Sort By: Post Date | Title | Publish Date
Filed under
Howard Millard Posted: Jun 26, 2007 0 comments


Learn how to shoot striking panoramas like this at Howard Millard's
DigitalPanorami...

Howard Millard Posted: Mar 01, 2009 0 comments

Whether you shoot raw or JPEG, whether you’re on the Windows or Mac platform, the latest edition of DxO Optics Pro, Version 5.3, offers sophisticated automated image enhancement and raw conversion.

Filed under
Howard Millard Posted: Oct 25, 2005 0 comments

Could your portraits be enhanced
by the mysterious, otherworldly glow of a black and white infrared (IR) effect?
In the past, pre-digital darkroom, the only way you could get the IR look was
shooting special IR film, quite a challenge to expose, process, and print correctly.
Working digitally you can avoid many of the pitfalls and gain much more control
in the bargain. Here's how to emulate that exotic infrared look digitally:




You can start with a scan of any color slide, print, or negative you've
shot with your film camera or, even easier, with a color file from your digital
camera. If you're starting with a print, negative, or slide, scan it in
RGB color mode. Once you've got the digital file, open it in Adobe Photoshop
CS (or some earlier versions) to follow the steps outlined here. You can also
achieve the effect with Adobe Elements 2 or other advanced image-editing programs,
but the names of some tools or dialog boxes may be slightly different. Always
work on a copy to preserve your original scan. In fact, with this technique,
it is a good idea to make two or three copies in order to try different settings
in search of the effect you like best. Just follow these steps and you'll
be on your way to easy IR.

1.
I began with this original color file shot in Raw mode with a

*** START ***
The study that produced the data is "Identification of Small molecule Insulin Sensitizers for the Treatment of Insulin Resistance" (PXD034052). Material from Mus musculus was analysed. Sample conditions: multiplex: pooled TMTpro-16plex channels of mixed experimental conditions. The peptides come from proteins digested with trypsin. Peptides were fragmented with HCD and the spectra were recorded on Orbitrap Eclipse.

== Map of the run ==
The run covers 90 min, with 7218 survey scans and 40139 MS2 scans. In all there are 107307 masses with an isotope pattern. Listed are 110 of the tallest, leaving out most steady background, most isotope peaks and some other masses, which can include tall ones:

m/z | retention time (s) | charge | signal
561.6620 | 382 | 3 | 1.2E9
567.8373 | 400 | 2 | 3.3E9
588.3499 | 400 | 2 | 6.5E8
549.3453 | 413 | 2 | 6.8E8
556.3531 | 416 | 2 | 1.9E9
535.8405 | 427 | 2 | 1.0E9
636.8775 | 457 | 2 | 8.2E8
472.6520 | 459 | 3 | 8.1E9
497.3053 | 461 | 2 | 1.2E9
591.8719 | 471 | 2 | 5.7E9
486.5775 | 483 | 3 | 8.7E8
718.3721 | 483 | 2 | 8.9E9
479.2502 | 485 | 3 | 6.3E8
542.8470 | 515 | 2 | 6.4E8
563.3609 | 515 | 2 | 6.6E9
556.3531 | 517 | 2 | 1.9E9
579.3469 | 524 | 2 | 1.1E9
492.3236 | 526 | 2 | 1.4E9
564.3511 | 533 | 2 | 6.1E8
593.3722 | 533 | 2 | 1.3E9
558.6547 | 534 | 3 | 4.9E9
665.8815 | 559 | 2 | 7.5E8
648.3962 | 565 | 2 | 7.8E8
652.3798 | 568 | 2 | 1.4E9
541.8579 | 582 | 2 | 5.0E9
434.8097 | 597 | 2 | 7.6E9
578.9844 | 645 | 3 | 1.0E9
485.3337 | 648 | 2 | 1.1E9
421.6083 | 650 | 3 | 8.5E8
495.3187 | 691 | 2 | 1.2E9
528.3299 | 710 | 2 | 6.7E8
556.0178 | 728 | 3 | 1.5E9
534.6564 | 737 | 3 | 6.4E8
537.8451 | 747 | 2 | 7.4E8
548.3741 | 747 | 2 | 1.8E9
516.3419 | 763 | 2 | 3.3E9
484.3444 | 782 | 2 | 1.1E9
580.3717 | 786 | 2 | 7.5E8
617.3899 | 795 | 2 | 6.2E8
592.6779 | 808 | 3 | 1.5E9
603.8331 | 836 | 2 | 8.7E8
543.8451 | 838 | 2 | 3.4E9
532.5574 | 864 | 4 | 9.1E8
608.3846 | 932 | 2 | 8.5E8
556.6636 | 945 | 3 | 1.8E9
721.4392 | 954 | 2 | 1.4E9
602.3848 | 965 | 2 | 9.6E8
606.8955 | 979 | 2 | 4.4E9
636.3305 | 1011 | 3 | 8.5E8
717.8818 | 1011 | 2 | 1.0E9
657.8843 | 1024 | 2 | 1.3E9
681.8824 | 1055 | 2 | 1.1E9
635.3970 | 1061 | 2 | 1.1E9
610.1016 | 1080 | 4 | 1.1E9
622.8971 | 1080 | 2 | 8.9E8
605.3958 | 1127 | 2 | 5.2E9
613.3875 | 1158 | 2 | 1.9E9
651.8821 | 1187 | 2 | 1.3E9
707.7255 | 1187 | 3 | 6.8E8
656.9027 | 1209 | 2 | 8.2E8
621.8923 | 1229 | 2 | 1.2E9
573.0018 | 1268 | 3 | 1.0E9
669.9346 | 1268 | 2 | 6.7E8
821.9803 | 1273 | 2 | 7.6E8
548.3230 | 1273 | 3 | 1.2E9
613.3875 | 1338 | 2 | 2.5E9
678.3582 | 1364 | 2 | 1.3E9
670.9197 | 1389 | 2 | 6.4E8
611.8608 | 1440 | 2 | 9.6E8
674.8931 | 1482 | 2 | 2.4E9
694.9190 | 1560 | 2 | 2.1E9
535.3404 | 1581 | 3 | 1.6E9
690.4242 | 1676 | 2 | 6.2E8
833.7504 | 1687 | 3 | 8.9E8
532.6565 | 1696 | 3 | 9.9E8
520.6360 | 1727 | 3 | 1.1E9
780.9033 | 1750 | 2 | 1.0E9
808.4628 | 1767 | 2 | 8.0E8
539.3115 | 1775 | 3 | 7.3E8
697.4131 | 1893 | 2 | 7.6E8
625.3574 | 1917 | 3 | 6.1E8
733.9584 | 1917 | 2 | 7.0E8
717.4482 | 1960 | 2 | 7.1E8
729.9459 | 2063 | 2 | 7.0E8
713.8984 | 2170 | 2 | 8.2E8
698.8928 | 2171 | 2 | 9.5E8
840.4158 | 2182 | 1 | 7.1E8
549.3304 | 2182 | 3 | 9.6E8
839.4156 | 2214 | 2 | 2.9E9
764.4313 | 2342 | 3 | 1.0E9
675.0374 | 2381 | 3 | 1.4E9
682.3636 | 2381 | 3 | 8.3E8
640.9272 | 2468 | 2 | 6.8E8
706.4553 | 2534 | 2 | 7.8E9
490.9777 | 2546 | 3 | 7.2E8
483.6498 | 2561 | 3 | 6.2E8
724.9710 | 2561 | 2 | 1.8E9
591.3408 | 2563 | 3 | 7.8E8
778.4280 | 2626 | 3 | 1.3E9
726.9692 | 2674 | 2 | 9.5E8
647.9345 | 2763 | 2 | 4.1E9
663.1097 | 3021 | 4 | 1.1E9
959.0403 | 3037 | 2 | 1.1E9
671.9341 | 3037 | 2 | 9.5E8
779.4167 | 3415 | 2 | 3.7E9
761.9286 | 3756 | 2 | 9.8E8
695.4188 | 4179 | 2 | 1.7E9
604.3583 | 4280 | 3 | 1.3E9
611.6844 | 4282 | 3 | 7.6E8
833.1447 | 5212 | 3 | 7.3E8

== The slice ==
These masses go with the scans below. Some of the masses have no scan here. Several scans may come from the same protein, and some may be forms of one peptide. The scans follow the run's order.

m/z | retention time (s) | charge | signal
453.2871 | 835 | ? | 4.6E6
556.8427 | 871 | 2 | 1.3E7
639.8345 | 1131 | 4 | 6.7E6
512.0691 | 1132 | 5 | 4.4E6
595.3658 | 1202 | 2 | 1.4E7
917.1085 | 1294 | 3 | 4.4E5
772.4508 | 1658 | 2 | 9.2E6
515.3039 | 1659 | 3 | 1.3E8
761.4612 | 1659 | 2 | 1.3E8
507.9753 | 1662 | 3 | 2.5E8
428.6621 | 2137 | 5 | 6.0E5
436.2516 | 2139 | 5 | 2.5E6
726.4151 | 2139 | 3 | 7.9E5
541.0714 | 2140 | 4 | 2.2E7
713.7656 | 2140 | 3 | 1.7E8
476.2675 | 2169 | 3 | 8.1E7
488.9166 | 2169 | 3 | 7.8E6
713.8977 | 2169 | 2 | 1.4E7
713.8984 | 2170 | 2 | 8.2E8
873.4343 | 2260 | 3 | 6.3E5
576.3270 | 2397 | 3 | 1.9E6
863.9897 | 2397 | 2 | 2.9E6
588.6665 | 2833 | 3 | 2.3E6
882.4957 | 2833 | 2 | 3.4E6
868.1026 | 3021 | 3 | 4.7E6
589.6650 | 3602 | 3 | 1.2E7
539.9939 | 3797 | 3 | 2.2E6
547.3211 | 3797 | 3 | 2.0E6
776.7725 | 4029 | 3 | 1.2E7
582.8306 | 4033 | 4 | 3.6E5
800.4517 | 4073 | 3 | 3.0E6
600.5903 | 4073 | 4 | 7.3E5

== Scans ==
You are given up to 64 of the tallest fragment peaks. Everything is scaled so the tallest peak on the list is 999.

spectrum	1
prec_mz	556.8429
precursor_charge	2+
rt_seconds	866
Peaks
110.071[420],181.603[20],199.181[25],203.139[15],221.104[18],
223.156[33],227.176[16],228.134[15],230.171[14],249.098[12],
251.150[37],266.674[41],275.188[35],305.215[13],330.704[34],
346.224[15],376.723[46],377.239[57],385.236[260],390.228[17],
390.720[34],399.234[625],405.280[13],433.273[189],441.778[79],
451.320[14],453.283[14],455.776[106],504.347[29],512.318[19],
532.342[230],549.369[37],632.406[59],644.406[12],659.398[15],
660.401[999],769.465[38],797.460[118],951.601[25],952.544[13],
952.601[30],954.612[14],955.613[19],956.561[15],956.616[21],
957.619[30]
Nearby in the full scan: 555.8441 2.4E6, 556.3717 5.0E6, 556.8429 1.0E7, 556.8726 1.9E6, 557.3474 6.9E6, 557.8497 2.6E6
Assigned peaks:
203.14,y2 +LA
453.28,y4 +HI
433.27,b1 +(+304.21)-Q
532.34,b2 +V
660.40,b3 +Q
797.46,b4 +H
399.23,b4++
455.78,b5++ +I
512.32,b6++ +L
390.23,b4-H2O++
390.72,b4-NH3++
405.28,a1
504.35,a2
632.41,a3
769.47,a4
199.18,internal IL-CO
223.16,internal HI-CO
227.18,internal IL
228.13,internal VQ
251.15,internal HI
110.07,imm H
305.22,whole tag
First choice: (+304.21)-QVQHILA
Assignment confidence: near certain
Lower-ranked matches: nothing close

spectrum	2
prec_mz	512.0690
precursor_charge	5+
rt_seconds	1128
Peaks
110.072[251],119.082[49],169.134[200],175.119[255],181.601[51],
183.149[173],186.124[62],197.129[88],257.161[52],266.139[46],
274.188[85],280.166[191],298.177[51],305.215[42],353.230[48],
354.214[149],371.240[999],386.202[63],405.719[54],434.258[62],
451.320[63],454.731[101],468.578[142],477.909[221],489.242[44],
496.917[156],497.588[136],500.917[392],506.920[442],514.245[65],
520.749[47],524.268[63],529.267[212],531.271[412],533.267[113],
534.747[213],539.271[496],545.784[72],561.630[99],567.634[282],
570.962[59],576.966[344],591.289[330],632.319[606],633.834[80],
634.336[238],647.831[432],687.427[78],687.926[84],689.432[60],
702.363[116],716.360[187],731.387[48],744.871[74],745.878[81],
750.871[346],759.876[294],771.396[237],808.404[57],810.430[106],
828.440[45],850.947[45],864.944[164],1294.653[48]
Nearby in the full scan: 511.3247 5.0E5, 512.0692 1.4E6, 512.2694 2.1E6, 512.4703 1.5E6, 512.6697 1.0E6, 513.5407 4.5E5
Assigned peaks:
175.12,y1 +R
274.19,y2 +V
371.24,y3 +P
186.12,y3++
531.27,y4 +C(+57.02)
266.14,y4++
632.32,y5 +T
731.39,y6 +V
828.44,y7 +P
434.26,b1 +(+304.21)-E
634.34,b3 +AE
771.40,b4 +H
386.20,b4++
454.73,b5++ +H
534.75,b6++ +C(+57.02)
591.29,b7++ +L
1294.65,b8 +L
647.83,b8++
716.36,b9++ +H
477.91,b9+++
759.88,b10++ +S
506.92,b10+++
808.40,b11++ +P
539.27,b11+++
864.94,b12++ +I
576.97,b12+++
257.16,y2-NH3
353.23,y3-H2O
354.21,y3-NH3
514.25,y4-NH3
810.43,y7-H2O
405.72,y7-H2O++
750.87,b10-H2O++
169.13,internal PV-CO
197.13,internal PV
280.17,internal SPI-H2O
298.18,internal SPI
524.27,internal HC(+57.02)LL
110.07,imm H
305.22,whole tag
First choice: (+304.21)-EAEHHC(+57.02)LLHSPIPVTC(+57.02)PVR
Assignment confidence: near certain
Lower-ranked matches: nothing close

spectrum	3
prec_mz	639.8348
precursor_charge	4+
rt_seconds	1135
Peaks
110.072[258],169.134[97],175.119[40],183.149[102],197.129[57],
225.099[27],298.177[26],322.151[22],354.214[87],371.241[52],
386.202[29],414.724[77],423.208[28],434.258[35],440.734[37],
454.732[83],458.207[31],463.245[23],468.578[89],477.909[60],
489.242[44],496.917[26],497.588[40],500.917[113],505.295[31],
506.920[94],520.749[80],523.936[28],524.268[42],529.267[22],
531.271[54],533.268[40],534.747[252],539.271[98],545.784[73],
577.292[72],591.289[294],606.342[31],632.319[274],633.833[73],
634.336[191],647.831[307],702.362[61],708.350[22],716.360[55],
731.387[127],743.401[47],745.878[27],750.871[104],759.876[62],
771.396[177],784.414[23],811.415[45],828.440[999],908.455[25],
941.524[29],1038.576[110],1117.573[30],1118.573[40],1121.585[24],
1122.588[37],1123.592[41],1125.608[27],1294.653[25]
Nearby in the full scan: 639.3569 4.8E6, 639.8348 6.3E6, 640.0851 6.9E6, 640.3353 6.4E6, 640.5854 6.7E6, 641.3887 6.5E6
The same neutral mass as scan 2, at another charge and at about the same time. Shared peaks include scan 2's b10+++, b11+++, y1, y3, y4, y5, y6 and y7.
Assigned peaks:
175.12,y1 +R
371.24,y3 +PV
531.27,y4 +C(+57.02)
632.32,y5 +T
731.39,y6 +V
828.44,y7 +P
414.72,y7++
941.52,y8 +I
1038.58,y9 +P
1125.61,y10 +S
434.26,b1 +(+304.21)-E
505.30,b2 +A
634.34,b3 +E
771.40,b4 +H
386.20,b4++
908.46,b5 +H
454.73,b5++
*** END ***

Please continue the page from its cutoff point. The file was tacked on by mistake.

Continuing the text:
Canon Digital Rebel 6-megapixel digital SLR with a Canon 18-55mm
lens at 55mm (equivalent to a 90mm lens in 35mm format). File
size: 18MB. (Model: Riley Messina.)

...

Filed under
Howard Millard Posted: Nov 01, 2004 0 comments

Could your portraits be enhanced by the mysterious, otherworldly glow of a black and white infrared (IR) effect? In the past, pre-digital darkroom, the only way you could get the IR look was shooting special IR film, quite a challenge to expose, process, and print correctly. Working digitally you can avoid many of the pitfalls and gain...

Howard Millard Posted: May 01, 2004 0 comments

Where in the world is that wonderful shot you took last summer of Carolyn at the lake? And whatever happened to those great photos from the trip to Yellowstone that you want to e-mail to a friend? Whether your digital pictures are from a digital camera, scans from prints, negatives (or slides...

Howard Millard Posted: Feb 01, 2005 0 comments

Does it seem that your hard drive is filling up with digital image files faster than the speed of light? Where in the world is that shot you took last summer of Steve water-skiing, and whatever happened to those great photos from the trip to Death Valley that you want to e-mail to a friend? Whether your digital pictures are from a digital camera, scans from prints, negatives, or...

Filed under
Howard Millard Posted: Jul 24, 2015 0 comments

In this article I’ll encourage you to put on your artist’s smock and dig in to your vault of photos to create new versions of them with options that look like hand made watercolor, oil, pen and ink, woodcut, serigraph (silkscreen) and pencil sketch. No drawing is required.

Filed under
Howard Millard Posted: Jun 24, 2015 0 comments
It is ironic—and a bit sad for those of us who grew up with film—that the day I began this review, Kodak announced that it would permanently stop production of slide film. So what is a digital photographer to do who still yearns for the look of film emulsions? Fortunately, DxO’s FilmPack 3 (www.dxo.com/us/photo) digitally emulates the quality, style, color, contrast and grain of 60 different film stocks, black and white and color, positive and negative, and adds 25 creative effects.
Howard Millard Posted: Mar 01, 2009 0 comments

Whether you’re starting with a portrait, landscape, or still life, it’s easy to use edge effects to give your images a distinctive look. The software we will be looking at goes from the “traditional” to the “edgy.” Most are plug-ins, but some also work as stand-alone programs, and one system is comprised of image files. Many offer literally thousands of...

Filed under
Howard Millard Posted: Mar 01, 2005 0 comments

Sometimes all it takes to lift your photo from the ordinary to the extraordinary is a striking edge or border. Would a soft-edged vignette or a unique pattern border take your image to the next level of dramatic impact? While there are myriad software programs and plug-ins designed to add special effect edges, borders and frames, you probably already have quite an array of...

Pages

X
Enter your Shutterbug username.
Enter the password that accompanies your username.
Loading